[Sept20] Tribble Month 1: Heavy Metal Voice

No prompts used.


Mother Earth was crying. She had been crying for so long already.

At first, my fellows and I thought that the blaring music that had become one with our sanctuary — perhaps even the essence of it, as its name suggested — blocked her voice. It was infuriating, even frightening how I thought I could no longer hear her because of the others. Yet, eventually, I learned something:

Mother Earth was talking — no, shouting her pain out — to us through the metalheads and their powerful songs. When I realized that, the music became soothing, in a way, despite of its aggression and power.

They may not be shamans, but at least they were all right; whether they could hear Mother Earth themselves or not, she had chosen them to be her voice in these testing times.

That realization… was the beginning of a whole new, unprecedented alliance.

The alliance of the Heavy Metal Sanctuary.

FFM 2020 11: Heavy Metal Sanctuary

No prompt used.

Challenge: 1 cataclysmic event, 2 genres (one literary and one musical), 3 survivors. Optional element: include Survivor by Destiny’s Child or another song with survival-based themes.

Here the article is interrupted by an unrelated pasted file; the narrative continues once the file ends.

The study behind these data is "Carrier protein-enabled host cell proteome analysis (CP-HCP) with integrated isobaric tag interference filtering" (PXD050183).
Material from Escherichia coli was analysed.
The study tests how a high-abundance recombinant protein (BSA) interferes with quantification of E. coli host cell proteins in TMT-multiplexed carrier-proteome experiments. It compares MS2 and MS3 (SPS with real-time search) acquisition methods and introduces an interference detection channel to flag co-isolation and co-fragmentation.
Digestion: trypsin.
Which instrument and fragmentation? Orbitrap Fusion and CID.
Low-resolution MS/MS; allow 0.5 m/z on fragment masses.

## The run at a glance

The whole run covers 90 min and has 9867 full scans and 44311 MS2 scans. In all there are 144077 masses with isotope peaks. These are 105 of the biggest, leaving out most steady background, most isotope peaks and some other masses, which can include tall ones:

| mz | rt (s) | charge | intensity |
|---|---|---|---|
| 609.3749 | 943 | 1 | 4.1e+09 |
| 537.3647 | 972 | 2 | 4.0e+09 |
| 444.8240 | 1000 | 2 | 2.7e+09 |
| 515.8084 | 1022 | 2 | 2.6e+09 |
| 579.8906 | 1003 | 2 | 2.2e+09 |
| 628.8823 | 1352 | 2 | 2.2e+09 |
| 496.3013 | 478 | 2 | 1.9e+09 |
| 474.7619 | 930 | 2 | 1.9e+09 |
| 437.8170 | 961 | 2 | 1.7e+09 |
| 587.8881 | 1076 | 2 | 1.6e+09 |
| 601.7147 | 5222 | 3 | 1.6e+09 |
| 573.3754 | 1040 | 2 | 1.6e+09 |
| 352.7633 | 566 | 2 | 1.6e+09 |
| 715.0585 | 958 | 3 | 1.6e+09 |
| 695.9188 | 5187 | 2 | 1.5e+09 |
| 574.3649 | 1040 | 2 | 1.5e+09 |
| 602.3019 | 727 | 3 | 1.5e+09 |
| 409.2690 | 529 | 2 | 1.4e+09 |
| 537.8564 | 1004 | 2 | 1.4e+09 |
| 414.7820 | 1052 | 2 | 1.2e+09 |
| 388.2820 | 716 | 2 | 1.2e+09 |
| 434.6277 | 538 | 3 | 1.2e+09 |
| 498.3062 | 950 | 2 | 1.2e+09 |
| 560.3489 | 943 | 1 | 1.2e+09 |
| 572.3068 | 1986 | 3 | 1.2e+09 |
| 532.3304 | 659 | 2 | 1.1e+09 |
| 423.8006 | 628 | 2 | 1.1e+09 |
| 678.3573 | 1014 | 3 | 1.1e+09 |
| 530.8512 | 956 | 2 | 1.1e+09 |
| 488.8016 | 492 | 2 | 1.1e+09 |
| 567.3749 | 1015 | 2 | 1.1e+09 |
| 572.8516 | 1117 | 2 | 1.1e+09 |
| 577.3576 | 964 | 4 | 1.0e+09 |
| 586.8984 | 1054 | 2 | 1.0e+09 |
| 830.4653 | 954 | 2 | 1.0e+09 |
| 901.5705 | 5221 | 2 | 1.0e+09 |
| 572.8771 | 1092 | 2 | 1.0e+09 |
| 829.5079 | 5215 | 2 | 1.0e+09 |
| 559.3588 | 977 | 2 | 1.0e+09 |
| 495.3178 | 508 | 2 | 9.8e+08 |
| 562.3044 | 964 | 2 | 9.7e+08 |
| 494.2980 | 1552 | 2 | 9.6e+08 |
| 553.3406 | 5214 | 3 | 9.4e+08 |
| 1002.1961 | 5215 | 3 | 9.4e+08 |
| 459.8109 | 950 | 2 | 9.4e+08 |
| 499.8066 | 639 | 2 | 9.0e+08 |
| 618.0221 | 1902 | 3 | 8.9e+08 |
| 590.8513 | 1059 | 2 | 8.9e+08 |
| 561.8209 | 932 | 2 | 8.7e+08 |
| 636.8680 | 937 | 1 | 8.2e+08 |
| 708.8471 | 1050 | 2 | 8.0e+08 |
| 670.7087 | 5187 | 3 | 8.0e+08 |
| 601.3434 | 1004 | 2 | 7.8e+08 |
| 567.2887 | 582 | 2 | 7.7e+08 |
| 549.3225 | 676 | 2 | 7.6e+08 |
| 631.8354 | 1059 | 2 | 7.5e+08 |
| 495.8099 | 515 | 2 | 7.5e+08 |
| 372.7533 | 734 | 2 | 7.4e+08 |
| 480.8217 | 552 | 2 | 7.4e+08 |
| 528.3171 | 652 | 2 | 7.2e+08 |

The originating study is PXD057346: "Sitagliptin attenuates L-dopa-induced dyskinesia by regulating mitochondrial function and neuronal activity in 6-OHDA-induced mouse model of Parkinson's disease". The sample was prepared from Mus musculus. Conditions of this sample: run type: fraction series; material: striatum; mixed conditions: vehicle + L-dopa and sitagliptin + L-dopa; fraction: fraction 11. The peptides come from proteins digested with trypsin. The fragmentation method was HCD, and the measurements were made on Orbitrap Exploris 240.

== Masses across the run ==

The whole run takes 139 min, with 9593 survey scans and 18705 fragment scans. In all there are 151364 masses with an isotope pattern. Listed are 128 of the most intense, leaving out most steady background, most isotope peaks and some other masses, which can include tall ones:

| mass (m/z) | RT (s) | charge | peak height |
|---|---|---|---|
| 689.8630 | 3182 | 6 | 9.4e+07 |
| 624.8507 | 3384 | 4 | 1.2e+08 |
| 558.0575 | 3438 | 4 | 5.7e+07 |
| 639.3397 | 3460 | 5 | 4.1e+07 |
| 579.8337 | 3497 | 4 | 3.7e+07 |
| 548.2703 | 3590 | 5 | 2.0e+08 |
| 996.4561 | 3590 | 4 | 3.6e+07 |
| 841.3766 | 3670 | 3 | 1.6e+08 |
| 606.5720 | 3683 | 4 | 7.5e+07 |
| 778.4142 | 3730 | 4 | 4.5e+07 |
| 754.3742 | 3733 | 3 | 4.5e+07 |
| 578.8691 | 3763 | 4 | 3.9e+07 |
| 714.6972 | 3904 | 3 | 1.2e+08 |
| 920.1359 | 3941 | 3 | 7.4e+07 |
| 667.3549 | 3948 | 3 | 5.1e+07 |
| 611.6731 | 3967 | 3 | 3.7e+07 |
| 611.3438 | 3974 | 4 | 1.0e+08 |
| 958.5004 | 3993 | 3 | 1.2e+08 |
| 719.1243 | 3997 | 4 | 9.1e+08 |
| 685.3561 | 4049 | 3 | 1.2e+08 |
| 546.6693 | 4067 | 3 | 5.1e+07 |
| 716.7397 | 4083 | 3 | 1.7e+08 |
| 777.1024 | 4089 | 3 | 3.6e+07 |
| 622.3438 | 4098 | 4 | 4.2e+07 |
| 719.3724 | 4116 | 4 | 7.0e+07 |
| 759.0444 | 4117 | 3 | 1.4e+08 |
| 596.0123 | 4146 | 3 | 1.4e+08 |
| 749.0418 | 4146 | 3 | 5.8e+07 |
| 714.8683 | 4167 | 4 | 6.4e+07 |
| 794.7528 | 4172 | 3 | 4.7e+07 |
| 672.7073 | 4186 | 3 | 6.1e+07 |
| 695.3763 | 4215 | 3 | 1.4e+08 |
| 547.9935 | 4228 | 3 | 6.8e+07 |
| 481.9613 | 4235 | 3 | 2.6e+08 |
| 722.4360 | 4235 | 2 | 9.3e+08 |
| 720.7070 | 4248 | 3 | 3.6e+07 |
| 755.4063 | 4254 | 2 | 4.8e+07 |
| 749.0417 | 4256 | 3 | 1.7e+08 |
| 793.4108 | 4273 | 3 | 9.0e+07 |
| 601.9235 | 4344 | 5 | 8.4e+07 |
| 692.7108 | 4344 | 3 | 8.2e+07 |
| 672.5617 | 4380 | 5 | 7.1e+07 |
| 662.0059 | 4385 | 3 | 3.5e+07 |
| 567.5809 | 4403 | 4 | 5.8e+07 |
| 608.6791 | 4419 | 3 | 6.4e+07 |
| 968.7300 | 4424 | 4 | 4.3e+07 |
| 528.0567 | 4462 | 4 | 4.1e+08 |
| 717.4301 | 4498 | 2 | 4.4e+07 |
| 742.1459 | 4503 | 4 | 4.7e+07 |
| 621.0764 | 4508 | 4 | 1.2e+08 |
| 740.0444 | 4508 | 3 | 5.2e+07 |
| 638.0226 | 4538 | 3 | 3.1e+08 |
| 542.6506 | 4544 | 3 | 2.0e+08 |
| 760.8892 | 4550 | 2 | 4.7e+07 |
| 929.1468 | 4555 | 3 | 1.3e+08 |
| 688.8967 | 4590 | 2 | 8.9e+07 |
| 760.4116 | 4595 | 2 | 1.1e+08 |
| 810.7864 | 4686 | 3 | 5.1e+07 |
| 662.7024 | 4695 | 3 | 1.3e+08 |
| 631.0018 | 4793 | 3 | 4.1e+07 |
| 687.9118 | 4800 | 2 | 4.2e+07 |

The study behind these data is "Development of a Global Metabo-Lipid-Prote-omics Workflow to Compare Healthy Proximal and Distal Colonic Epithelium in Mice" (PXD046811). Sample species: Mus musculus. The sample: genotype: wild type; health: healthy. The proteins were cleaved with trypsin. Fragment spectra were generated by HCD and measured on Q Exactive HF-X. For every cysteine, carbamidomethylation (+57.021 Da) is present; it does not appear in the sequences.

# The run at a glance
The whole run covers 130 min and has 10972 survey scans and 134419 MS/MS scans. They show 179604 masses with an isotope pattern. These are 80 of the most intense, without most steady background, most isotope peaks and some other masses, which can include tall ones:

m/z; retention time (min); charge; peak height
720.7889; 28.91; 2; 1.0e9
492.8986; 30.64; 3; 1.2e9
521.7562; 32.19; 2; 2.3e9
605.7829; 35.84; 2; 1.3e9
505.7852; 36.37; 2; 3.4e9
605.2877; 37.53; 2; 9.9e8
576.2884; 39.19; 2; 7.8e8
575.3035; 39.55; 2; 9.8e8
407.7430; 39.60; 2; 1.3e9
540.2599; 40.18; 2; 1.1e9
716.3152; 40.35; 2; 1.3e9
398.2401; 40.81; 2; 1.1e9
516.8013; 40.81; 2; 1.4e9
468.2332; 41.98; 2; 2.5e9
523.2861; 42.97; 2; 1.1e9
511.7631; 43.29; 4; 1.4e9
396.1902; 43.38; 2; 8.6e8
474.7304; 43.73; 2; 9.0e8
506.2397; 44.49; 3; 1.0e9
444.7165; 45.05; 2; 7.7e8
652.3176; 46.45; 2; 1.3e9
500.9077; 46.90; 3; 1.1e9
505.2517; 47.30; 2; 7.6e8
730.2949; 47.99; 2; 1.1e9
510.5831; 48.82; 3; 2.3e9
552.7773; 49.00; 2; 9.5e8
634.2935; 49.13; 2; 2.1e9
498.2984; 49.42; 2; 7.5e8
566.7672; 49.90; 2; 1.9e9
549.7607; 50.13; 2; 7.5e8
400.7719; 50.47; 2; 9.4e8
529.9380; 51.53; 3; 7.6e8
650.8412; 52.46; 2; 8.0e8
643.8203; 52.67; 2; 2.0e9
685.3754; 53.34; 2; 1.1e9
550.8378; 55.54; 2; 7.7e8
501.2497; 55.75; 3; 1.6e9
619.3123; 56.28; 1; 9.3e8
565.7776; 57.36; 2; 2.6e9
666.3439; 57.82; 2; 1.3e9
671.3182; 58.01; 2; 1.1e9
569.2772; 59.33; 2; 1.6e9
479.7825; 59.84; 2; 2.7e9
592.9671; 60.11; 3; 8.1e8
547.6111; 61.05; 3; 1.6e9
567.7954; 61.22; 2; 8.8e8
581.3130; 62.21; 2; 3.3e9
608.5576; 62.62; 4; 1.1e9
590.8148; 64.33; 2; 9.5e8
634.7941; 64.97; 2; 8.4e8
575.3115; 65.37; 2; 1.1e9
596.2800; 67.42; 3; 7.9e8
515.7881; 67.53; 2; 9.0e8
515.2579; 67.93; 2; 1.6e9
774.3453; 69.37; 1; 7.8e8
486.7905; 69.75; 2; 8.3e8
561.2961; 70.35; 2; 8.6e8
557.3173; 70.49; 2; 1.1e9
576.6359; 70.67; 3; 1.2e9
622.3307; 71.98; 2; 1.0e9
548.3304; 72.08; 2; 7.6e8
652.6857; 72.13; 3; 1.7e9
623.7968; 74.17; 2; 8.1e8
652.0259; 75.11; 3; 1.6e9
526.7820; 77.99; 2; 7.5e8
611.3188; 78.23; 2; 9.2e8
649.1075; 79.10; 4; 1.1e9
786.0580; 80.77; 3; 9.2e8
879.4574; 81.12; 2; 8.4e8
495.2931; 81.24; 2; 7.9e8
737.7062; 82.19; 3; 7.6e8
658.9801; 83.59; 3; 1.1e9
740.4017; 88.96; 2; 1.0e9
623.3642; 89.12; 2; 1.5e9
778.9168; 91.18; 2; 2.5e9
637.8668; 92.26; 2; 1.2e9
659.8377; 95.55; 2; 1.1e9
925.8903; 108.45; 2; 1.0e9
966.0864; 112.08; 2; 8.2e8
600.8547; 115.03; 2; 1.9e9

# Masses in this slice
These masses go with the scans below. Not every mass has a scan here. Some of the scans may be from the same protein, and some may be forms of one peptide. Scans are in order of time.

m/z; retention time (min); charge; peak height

My choices were: the invasion and devastation of Earth by another civilization (the Fiirddokha from some of my other stories), sci-fi and heavy metal and the three groups of people who made it into the heavy metal sanctuary despite of the invasion: 1) the metalheads, 2) the shamans, 3) the rest of the survivors. Naturally, the song Survivor was included in the story.


If the movie industry ever recovered from Earth getting invaded and thoroughly ravaged, the first soundtracks would be mainly heavy metal: loud and aggressive just like the destruction over our heads on the surface. I had found myself in an underwater sanctuary filled with artists and… quirky people, so my personal soundtrack was whatever the musicians happened to be playing. It echoed down the metallic halls every day in the small facility we were stuck in.

The musicians usually played heavy metal, pouring the destruction, loss and death into their lyrics and melodies. It was virtually impossible to escape it; the powerful bass and drums could be felt at least slightly in the floor and walls no matter where you were.

I wonder how the nearby fish and such took the music. They must have heard it; the rumbles were powerful enough to traverse in the water for sure.

The shamans, as they called themselves, certainly minded it. While they had tried to talk the metalheads into keeping it down, their efforts were fruitless to the point I feared that the two groups might start a miniature war inside the sanctuary. However, despite of being seemingly kind of detached from the normal society, the shamans knew better than to try and pick a fight with the metalheads. I’m pretty sure that the incident in which a poet played an insanely old pop song — Survivor by Destiny’s Child, if I recall correctly — then insulted the metalheads and got beaten up for it had something do with it. I personally didn’t mind the incident much since the poet’s taste in music was boring, but I’m sure that everyone in here knew not to mess with the loudest of us after that.

Until the surface is safe to walk on again, we shall live by the tunes of the heavy metal sanctuary.